by Dr Donya Betancourt, Pediatitian, Jakarta
It’s time to go back to school after a long break. If your child is like just about every other kid, they’re probably a little nervous and excited about the first day.
To help battle the anxiety, the most important tip is to get your children to pack their school bags the night before to prevent a last-minute morning panic. Tell them to make sure they pack everything they’ll need for the day, especially gym clothes.
It might help for them to bring a favorite pencil or wear a special outfit on the first day. Help your little one pick a new outfit for the start of the school year — but the real trick is just to be comfortable and relaxed.
If school requires wearing a uniform, choose the favorite bracelet or watch or something else your youngster really likes.
Once they know the way around the building and are used to the school-day routine, they will probably feel better. If your child still has anxiety after a couple weeks be sure to start a discussion. It might also help to talk to the guidance counselor at school to discuss you child’s feelings.
For the student, try to follow these tips to prepare the way for a successful first day — and every school day: * Get enough sleep * Eat a balanced breakfast to give the energy needed * Go to school with a positive attitude every day * Give school your best * Develop good work habits — that means writing down assignments and turning in homework on time * Take time with assignments in and out of the classroom — if you don’t understand something, ask the teacher
Once school starts, homework is an important area where parents and children can help each other. For a first-grader, learning to read is as difficult as writing a long essay is for a high school student or as hard as finishing long division. If homework were always easy, there would be no point doing it.
Children may act like their life is on hold until that homework is completed and it’s common to hear parents say: “”You can do that after you finish your homework.””
Well, there’s a good reason why adults make a big deal out of homework. Homework is a great tool to teach responsibility and accountability. That’s why it’s so important.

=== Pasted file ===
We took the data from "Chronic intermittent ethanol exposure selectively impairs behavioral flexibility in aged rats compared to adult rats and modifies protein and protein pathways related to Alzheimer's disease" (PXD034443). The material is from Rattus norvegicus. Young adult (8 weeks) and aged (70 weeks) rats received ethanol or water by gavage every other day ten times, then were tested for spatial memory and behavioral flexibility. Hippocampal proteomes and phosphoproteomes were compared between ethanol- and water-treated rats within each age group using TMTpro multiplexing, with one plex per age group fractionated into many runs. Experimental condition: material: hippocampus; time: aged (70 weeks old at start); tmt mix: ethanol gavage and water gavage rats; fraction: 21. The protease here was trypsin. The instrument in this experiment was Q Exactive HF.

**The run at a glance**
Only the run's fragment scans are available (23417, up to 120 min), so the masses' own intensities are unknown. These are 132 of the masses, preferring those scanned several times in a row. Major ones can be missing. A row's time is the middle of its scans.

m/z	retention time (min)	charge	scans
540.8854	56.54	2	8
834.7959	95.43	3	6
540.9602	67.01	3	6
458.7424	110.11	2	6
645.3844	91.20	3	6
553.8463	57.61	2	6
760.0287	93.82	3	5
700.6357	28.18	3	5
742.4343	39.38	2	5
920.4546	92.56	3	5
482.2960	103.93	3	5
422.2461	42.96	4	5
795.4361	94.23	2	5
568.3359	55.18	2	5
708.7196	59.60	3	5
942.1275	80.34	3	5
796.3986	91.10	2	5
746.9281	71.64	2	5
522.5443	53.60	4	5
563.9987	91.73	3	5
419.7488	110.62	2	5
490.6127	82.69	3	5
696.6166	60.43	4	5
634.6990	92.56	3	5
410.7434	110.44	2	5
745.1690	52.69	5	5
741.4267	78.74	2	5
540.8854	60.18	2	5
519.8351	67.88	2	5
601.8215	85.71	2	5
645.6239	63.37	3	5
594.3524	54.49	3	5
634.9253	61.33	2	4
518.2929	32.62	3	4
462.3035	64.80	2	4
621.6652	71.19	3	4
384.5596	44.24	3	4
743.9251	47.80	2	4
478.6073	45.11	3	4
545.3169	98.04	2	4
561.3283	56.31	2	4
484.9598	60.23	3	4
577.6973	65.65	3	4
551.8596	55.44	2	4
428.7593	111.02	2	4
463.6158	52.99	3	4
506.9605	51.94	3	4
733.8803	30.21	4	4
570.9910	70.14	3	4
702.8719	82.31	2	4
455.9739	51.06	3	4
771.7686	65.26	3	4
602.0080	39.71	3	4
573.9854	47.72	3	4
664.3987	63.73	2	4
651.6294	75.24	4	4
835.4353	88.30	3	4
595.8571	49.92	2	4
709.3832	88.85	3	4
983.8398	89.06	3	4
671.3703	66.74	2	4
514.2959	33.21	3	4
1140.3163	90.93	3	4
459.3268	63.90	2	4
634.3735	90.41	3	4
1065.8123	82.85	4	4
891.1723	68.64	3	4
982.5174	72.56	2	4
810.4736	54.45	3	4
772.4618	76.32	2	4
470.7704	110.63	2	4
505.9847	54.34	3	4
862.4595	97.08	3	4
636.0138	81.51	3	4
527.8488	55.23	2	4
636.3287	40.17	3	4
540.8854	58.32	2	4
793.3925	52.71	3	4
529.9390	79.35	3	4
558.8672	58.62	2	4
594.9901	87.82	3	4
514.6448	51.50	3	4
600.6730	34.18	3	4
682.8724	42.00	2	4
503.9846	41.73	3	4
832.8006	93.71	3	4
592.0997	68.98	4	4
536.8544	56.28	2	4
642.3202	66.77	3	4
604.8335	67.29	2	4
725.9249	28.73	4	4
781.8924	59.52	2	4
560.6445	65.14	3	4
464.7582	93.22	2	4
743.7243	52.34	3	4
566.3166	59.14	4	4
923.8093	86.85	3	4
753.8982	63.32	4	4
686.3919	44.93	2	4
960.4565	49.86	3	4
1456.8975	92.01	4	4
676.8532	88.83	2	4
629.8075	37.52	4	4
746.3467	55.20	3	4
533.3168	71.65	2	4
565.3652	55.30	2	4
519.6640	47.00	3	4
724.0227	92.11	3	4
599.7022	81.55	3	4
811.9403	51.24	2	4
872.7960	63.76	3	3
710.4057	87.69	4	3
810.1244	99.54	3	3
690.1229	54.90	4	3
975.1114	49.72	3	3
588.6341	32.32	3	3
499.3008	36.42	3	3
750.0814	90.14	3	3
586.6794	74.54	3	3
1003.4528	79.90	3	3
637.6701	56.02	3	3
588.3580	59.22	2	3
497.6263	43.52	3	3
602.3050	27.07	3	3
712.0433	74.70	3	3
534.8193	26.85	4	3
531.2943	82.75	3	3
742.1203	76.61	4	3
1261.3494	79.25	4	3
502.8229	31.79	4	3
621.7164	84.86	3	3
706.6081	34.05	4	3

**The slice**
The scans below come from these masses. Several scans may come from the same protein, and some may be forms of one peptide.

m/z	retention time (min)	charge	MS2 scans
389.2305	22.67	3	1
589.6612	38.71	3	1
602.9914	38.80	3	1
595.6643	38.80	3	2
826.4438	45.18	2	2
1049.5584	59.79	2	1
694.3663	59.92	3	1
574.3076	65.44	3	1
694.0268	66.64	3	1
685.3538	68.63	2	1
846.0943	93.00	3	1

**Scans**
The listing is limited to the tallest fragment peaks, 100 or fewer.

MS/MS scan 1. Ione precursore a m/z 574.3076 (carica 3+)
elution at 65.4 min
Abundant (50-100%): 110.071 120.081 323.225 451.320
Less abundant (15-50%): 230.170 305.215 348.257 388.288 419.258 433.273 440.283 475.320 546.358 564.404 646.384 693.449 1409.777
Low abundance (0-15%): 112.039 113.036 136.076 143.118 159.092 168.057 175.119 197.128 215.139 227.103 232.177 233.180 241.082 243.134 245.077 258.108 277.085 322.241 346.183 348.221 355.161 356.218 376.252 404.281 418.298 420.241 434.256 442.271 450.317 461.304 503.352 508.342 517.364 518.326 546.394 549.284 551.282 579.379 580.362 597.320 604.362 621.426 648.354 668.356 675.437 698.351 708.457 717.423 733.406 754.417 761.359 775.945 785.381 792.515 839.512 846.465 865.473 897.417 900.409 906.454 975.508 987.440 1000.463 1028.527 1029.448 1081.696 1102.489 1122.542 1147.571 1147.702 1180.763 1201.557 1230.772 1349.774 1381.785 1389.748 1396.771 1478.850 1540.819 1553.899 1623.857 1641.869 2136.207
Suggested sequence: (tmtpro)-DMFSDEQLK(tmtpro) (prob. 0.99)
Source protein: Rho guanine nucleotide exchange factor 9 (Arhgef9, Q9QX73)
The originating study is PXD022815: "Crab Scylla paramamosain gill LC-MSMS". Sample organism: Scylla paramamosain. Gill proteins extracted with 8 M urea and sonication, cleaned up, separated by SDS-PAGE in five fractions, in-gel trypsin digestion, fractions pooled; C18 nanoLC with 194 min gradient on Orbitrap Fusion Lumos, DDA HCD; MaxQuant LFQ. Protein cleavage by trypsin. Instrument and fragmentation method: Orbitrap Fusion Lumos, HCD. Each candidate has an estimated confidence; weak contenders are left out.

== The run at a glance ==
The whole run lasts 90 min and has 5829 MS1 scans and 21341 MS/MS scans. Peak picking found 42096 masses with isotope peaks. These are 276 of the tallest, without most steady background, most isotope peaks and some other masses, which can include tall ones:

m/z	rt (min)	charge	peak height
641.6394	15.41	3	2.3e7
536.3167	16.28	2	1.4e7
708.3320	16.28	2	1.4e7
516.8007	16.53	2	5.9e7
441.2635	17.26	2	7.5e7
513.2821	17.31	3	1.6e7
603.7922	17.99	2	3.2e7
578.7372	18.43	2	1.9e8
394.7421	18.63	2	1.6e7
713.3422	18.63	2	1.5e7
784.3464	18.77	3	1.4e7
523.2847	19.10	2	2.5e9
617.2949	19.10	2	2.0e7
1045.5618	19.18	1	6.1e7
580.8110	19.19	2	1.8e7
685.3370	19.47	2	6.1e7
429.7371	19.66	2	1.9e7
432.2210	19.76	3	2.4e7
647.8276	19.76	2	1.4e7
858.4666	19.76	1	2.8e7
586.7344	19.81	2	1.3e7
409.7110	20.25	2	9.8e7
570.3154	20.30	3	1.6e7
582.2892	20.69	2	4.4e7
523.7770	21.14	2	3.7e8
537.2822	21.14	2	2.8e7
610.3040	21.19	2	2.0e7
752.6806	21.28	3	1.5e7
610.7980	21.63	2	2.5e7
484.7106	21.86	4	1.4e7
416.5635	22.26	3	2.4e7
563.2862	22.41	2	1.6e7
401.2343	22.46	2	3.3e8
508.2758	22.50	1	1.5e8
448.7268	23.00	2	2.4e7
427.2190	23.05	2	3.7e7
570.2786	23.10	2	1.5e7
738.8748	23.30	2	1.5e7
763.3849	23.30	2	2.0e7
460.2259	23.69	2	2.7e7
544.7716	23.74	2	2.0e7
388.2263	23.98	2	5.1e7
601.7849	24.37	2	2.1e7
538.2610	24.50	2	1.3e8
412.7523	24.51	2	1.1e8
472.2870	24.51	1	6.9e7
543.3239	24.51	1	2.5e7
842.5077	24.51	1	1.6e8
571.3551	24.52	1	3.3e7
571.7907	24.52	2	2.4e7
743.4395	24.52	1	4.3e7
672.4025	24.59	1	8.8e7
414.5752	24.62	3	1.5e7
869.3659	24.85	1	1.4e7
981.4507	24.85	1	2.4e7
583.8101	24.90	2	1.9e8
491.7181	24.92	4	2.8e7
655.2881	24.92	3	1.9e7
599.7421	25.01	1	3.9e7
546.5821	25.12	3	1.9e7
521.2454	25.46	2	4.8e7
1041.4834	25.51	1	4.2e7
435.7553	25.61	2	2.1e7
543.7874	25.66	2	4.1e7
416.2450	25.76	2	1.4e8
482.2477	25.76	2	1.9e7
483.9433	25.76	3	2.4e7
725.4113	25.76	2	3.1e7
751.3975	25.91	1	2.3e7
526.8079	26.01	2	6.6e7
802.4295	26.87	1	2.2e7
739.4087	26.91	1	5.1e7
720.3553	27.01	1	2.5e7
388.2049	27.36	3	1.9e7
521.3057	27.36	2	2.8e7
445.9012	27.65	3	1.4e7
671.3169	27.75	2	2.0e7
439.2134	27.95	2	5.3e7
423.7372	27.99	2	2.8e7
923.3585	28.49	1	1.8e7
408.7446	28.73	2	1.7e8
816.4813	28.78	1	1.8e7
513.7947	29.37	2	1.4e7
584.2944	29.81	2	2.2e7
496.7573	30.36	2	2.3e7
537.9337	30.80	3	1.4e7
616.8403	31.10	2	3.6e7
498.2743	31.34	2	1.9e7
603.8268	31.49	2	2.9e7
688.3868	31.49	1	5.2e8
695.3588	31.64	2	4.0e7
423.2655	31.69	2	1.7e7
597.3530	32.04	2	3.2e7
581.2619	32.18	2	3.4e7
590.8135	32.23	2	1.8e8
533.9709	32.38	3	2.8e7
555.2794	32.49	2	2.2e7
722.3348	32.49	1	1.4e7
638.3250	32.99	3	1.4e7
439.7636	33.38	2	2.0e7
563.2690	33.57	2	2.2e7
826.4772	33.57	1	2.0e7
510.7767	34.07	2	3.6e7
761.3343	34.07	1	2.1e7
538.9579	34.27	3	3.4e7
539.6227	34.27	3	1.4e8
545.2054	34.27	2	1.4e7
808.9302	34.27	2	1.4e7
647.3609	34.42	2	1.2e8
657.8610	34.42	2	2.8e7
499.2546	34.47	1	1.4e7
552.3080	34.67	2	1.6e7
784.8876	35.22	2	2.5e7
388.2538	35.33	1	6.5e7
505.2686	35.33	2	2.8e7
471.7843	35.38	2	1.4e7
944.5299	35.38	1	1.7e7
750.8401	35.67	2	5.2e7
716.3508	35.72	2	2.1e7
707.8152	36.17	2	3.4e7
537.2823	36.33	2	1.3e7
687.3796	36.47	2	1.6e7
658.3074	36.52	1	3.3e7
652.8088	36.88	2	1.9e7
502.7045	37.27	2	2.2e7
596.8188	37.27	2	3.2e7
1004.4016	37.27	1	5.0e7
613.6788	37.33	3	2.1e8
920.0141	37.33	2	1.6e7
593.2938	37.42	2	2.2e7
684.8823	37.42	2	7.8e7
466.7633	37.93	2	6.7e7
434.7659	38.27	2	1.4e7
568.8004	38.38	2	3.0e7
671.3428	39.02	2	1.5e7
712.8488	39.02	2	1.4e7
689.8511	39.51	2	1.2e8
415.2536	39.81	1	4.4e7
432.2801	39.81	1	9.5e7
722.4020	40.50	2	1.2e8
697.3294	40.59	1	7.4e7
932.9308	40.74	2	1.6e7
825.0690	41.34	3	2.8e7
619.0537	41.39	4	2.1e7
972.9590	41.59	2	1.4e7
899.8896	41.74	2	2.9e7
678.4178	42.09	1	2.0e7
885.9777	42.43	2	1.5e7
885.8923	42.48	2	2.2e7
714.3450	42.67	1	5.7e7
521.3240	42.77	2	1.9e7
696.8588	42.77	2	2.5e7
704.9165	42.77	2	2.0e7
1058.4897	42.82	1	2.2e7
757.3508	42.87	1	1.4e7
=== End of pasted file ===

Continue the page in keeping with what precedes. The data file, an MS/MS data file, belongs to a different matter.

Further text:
Children should do homework in a quiet place without clutter and confusion. The child should have a clean, quiet study area that’s free of distractions.
Parents might help by setting up a special quiet place in the house especially for study and stocking it with pencils, erasers, a ruler, a snack and anything else they might need. Teachers can help, they can check their pupils’ notes to make sure they have written down all of the assignments and check their backpack to make sure nothing is forgotten.
Helping children learn is the teacher’s job. Parents must ask the teacher for this extra attention if they want it.
Sometimes children struggle with homework. Don’t be embarrassed if this happens to your child. Everyone learns at a different pace.
Some children might have to study for two hours instead of one, or might have to practice multiplication tables nine times instead of five to really remember them. The important thing is to put in as much time as your child needs to understand the lessons.
You may need to cut back on your children’s playtime, soccer practice, or piano lessons until they are back up to speed.
If your children have fallen behind in schoolwork because of an illness or family emergency, ask the teacher for an extension on the assignments and maybe some extra help after school. Most teachers are happy to help a student who is trying to learn.
Once you know what works for you, you’ll be on your way to success!
Good luck for the next school year.